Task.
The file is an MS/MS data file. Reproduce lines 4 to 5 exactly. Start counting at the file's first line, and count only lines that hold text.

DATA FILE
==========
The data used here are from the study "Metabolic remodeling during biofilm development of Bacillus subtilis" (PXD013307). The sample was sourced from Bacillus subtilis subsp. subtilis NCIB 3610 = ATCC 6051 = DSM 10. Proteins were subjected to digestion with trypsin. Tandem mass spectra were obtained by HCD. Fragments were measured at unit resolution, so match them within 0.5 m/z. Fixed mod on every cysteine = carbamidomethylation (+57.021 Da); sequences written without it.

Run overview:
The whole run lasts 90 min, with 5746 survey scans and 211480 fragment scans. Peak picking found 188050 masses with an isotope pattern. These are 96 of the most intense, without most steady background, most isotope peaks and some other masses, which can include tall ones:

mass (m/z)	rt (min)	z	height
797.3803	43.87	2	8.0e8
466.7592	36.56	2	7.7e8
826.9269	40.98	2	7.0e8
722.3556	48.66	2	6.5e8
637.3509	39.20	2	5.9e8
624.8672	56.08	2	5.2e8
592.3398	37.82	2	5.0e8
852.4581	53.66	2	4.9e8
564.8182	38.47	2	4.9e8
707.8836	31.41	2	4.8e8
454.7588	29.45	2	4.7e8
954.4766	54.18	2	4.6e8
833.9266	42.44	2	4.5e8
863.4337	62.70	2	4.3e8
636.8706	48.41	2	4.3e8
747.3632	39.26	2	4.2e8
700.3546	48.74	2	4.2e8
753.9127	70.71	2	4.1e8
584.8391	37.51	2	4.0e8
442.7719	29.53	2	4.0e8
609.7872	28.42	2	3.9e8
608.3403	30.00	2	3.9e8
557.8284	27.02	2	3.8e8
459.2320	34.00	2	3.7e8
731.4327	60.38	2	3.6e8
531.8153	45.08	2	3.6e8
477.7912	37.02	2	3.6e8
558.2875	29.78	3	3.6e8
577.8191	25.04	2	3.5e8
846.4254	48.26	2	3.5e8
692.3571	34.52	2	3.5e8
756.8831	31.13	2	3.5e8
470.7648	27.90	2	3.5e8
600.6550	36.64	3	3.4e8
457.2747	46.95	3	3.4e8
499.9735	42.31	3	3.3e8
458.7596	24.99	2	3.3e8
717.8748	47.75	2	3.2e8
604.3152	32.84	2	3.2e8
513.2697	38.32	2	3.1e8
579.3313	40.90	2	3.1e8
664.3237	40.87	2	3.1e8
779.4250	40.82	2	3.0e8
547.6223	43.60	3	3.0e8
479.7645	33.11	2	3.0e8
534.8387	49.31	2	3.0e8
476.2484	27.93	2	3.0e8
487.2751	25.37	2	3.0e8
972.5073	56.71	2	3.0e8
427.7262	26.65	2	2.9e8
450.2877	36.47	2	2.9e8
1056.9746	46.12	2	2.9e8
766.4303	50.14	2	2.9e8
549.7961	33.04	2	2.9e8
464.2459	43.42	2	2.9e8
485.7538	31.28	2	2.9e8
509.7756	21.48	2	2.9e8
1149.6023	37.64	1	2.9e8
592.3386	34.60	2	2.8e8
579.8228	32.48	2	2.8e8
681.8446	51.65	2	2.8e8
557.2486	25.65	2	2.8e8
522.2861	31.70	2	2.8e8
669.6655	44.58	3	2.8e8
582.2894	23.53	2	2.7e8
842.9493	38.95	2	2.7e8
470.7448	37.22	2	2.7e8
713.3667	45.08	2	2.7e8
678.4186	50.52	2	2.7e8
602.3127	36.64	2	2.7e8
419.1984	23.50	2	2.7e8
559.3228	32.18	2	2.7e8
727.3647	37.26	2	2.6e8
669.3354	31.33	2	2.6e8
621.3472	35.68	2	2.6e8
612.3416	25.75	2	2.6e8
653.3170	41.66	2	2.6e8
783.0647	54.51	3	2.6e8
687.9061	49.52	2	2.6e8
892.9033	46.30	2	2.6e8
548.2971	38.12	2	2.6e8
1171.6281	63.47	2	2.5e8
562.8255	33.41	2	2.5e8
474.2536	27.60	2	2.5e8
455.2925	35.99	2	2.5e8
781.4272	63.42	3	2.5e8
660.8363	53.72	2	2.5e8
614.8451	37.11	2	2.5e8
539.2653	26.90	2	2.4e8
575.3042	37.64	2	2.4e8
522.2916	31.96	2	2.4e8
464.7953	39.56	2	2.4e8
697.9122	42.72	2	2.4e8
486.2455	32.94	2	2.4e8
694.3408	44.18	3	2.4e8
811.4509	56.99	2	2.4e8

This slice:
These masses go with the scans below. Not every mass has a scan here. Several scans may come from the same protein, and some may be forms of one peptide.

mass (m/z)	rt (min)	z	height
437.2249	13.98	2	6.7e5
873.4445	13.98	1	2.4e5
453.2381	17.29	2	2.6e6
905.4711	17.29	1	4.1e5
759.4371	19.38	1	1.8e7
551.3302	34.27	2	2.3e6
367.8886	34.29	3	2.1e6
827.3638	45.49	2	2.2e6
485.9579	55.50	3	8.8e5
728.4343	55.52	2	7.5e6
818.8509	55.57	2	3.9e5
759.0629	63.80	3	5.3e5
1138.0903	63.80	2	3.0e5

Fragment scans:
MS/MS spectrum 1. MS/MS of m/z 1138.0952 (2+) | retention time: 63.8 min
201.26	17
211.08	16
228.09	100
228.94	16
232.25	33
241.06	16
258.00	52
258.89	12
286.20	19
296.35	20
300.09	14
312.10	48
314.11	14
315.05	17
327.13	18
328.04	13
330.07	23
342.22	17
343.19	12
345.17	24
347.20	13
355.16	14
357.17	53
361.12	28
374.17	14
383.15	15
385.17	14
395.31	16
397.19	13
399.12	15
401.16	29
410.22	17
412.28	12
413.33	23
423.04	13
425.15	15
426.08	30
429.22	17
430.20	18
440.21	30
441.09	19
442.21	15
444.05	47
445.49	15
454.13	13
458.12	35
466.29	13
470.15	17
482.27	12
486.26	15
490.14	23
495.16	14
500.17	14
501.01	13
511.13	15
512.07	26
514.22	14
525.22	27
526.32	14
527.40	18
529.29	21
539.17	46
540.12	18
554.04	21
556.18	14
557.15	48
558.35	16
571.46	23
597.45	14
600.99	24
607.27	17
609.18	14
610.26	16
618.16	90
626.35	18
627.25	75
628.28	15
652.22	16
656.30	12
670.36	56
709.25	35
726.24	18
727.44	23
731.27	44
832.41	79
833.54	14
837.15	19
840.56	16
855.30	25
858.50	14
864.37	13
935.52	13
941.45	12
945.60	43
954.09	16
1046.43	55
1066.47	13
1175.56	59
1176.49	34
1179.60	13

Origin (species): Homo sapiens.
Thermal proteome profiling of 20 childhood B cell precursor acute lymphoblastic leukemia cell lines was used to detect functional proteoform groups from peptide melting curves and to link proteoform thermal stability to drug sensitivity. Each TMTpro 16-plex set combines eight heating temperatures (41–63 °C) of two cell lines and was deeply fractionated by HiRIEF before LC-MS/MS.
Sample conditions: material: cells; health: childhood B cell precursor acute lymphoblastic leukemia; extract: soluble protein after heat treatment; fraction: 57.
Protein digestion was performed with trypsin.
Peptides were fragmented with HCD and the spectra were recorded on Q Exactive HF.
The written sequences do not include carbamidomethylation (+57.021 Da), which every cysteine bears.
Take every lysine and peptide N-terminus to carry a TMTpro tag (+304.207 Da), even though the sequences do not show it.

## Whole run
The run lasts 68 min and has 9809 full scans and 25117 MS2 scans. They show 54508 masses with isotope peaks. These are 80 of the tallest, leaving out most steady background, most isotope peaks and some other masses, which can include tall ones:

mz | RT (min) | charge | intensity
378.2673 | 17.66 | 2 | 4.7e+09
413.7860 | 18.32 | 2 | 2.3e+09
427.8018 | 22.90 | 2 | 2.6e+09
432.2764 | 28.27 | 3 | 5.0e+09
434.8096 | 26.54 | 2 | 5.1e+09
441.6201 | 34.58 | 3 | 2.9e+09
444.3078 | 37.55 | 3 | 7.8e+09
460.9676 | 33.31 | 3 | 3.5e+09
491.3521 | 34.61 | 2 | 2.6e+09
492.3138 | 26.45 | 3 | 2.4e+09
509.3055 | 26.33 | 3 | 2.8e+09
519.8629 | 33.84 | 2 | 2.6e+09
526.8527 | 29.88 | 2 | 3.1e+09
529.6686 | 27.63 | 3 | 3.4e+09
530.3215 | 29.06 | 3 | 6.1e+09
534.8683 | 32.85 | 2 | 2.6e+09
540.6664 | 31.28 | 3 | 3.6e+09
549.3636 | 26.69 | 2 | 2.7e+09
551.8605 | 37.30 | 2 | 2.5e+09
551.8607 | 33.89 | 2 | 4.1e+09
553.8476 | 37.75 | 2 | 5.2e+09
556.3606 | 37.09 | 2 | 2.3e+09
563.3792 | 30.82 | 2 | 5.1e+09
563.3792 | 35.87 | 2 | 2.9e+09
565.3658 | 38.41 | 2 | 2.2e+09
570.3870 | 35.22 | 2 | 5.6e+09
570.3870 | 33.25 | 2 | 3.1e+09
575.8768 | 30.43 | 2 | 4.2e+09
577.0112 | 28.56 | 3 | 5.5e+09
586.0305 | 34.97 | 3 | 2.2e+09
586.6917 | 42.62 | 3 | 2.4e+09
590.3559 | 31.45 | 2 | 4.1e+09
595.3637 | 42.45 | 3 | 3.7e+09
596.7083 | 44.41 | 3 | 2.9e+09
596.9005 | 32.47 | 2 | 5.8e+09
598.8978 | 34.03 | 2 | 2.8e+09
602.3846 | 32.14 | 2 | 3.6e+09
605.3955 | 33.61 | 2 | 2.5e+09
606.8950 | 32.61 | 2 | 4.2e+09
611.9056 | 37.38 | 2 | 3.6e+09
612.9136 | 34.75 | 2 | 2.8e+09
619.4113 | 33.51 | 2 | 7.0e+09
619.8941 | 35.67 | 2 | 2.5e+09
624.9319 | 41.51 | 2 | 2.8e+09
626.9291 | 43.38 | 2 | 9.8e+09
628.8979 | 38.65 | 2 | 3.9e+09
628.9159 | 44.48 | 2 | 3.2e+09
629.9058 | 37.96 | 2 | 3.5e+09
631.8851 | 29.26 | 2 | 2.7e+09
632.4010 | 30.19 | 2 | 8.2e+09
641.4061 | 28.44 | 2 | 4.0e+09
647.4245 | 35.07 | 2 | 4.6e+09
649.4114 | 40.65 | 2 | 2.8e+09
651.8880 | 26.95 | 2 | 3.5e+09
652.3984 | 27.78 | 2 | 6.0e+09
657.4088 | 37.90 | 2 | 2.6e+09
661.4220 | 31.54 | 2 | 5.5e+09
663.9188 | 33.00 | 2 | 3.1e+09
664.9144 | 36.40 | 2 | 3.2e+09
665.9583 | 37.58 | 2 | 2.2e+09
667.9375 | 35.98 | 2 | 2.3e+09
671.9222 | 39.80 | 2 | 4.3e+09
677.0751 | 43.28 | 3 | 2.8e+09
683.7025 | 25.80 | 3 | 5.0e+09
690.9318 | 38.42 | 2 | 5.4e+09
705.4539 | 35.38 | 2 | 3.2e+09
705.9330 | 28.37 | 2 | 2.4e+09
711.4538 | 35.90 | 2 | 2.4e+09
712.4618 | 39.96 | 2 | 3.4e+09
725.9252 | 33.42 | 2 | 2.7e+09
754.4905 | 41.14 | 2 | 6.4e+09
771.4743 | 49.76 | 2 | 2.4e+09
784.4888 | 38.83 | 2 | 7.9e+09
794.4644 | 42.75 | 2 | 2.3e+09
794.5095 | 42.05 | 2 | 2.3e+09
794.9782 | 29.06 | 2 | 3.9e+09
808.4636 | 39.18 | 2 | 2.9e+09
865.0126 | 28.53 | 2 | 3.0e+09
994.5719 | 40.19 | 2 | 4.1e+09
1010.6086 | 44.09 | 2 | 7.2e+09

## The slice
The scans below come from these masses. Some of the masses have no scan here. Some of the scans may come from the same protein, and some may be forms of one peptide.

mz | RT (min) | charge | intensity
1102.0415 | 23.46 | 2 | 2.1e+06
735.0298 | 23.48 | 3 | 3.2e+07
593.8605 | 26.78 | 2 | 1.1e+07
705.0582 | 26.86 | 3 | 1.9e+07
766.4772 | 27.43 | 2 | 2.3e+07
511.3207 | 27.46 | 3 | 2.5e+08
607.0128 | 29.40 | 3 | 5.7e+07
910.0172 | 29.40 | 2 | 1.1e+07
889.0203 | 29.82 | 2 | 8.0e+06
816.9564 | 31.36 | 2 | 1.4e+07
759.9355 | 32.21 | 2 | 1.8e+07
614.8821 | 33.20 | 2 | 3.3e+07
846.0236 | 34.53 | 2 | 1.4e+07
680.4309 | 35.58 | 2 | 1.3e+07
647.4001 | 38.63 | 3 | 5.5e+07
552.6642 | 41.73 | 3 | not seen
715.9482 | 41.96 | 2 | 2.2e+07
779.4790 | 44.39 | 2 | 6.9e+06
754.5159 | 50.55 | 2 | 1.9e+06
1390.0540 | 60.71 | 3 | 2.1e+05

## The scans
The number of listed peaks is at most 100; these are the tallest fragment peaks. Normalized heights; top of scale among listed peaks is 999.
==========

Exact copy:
mass (m/z)	rt (min)	z	height
797.3803	43.87	2	8.0e8